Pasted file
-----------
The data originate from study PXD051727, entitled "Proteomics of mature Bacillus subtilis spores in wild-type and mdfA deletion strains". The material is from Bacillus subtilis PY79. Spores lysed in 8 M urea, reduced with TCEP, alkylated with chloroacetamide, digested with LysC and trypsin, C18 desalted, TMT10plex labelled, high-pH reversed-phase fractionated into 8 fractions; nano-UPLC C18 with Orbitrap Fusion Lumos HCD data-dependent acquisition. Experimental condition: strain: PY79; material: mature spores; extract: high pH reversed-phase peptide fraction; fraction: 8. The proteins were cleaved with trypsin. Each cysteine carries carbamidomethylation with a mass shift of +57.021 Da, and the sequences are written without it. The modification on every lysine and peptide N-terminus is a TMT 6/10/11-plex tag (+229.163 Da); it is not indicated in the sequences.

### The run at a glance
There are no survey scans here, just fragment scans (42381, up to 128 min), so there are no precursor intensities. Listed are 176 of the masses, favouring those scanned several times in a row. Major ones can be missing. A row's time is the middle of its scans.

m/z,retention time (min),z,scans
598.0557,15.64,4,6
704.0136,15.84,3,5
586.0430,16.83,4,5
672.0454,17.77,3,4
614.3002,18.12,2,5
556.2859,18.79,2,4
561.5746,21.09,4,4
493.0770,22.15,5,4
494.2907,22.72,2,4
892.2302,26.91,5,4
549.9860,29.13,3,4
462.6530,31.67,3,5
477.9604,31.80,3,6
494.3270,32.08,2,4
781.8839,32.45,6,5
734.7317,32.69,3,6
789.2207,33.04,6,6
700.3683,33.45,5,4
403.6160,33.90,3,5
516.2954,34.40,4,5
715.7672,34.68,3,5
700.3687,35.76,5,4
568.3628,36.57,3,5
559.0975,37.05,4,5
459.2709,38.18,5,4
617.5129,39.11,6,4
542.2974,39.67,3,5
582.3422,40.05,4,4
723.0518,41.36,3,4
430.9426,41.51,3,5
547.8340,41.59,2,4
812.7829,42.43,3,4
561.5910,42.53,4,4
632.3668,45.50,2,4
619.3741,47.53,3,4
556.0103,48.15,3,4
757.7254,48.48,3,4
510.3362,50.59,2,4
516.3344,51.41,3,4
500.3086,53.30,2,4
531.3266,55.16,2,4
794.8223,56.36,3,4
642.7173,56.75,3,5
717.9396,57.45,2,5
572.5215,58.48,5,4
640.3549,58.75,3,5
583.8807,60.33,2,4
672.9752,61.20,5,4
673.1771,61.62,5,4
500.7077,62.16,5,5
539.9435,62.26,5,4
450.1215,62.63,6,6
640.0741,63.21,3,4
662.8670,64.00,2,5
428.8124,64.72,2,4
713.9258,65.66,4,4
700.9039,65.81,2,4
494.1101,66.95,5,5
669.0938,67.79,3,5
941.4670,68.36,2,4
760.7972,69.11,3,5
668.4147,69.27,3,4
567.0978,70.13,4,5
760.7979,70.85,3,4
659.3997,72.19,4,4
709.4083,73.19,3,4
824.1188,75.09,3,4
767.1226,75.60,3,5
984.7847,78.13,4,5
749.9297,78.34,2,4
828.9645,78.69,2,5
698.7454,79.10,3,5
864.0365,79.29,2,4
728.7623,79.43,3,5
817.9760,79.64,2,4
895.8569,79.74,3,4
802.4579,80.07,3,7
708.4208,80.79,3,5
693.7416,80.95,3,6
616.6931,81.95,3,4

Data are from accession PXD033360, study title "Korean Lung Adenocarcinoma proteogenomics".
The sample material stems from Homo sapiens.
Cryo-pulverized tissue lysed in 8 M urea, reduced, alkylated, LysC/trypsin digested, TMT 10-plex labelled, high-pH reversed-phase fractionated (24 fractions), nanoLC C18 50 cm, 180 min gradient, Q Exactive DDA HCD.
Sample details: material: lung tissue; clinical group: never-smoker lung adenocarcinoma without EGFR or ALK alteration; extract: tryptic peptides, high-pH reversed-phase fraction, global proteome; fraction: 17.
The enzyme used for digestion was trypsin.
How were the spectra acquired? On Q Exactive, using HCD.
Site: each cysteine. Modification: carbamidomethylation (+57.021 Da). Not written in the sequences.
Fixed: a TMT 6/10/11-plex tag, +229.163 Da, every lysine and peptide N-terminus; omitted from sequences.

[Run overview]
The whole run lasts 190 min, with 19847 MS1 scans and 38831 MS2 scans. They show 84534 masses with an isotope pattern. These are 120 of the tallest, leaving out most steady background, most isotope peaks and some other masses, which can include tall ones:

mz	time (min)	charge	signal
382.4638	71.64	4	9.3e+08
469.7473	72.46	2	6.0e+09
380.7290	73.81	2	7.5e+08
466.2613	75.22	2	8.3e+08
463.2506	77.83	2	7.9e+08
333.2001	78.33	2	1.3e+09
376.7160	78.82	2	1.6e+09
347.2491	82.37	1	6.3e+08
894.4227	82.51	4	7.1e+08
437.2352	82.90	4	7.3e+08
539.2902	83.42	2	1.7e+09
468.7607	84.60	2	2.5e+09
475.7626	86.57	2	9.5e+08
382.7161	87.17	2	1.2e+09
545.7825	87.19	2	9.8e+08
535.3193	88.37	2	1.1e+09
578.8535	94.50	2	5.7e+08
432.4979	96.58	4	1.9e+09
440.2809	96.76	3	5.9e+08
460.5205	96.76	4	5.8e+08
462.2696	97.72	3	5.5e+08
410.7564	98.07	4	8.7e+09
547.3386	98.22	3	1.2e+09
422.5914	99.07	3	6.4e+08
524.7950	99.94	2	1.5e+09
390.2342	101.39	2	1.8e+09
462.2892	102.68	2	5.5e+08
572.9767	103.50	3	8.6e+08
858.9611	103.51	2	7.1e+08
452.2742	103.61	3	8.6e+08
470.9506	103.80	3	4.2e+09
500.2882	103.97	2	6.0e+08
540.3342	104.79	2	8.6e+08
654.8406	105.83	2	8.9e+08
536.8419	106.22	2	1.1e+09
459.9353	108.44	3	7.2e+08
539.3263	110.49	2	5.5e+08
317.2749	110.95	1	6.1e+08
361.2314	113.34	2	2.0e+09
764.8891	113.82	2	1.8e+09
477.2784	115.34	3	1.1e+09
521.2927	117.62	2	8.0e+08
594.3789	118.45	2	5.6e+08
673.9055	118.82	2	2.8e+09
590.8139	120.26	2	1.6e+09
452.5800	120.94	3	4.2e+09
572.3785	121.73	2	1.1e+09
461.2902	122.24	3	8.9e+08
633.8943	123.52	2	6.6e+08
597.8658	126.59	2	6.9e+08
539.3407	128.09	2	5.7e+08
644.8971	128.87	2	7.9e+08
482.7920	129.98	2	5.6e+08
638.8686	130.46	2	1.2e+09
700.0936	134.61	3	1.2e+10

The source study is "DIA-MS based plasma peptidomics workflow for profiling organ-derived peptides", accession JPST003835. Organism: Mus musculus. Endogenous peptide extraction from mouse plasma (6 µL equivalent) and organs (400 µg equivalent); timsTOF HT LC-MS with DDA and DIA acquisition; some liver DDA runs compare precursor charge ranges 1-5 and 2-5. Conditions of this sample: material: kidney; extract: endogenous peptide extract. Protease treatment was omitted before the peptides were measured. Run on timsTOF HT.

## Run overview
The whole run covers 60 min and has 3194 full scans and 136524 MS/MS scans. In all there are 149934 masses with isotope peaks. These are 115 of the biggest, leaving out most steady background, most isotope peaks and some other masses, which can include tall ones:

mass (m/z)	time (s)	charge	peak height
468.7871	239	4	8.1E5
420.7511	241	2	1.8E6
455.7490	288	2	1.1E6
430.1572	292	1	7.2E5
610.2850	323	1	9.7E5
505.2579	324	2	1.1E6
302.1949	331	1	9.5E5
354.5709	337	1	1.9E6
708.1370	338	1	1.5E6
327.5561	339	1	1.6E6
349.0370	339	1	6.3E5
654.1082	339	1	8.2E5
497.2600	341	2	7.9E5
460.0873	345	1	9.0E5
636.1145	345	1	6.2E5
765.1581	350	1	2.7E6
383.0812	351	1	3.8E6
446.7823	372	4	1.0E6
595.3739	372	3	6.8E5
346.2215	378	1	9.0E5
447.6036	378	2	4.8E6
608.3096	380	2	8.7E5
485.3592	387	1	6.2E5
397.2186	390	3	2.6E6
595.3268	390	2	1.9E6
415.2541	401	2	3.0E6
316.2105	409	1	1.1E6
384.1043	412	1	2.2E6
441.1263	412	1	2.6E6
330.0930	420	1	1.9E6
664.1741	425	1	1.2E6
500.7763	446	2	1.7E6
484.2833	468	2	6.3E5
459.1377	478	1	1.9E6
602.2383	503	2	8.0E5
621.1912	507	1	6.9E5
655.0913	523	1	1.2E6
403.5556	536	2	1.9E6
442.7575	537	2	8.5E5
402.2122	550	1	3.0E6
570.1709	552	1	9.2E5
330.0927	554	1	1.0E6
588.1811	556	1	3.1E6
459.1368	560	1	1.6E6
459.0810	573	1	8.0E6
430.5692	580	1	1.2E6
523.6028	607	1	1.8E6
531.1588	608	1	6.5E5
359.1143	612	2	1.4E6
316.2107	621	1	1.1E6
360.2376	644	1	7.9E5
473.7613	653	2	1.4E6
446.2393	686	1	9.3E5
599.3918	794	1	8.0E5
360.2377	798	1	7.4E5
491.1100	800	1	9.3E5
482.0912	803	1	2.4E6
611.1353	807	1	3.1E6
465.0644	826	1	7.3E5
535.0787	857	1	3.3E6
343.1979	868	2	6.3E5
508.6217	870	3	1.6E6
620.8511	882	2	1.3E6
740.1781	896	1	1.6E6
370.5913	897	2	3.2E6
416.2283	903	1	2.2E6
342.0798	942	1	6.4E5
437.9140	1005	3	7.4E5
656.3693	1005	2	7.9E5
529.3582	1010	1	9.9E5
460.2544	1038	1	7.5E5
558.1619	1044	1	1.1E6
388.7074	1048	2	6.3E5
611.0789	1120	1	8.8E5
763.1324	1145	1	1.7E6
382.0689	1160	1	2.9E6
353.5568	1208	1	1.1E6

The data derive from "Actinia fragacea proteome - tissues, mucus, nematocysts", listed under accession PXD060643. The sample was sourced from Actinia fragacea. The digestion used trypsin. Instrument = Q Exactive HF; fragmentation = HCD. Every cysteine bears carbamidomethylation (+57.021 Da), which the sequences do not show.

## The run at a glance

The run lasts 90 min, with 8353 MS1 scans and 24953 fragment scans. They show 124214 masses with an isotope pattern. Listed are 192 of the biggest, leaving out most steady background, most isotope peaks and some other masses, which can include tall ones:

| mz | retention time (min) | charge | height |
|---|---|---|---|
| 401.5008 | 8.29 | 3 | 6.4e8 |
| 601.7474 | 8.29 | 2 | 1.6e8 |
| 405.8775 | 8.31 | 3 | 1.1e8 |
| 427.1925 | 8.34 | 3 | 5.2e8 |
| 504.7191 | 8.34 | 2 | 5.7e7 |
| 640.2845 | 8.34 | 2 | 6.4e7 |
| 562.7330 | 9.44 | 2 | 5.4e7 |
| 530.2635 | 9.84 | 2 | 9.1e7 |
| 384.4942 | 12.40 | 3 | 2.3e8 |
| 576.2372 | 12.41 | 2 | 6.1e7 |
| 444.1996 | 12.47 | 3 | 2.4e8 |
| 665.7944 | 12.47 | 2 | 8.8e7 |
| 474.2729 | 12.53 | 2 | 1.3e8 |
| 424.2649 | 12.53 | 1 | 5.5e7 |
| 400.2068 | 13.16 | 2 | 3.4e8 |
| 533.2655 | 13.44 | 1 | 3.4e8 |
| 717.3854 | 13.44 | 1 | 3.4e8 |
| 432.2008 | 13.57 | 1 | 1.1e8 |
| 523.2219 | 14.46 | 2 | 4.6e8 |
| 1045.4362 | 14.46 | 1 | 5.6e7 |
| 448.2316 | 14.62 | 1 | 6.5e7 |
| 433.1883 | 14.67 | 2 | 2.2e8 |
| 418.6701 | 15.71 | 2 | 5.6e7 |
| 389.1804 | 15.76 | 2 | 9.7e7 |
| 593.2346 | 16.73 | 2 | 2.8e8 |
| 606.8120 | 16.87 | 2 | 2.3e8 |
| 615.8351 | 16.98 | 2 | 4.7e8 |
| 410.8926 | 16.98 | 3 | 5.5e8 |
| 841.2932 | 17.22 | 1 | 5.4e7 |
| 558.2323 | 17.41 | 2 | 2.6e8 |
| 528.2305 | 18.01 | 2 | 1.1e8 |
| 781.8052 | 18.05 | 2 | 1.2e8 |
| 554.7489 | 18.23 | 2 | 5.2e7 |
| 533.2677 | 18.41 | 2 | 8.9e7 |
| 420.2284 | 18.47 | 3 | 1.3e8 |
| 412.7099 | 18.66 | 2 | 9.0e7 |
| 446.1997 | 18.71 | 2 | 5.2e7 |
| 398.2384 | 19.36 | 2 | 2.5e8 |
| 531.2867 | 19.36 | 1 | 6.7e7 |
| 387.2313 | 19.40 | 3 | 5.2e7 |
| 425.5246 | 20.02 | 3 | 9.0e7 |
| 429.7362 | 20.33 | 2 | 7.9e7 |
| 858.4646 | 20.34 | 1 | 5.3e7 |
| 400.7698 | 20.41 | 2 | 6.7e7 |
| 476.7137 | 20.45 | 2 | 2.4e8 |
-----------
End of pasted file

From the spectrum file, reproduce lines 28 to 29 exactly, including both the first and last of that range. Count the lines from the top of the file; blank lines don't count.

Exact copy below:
559.0975,37.05,4,5
459.2709,38.18,5,4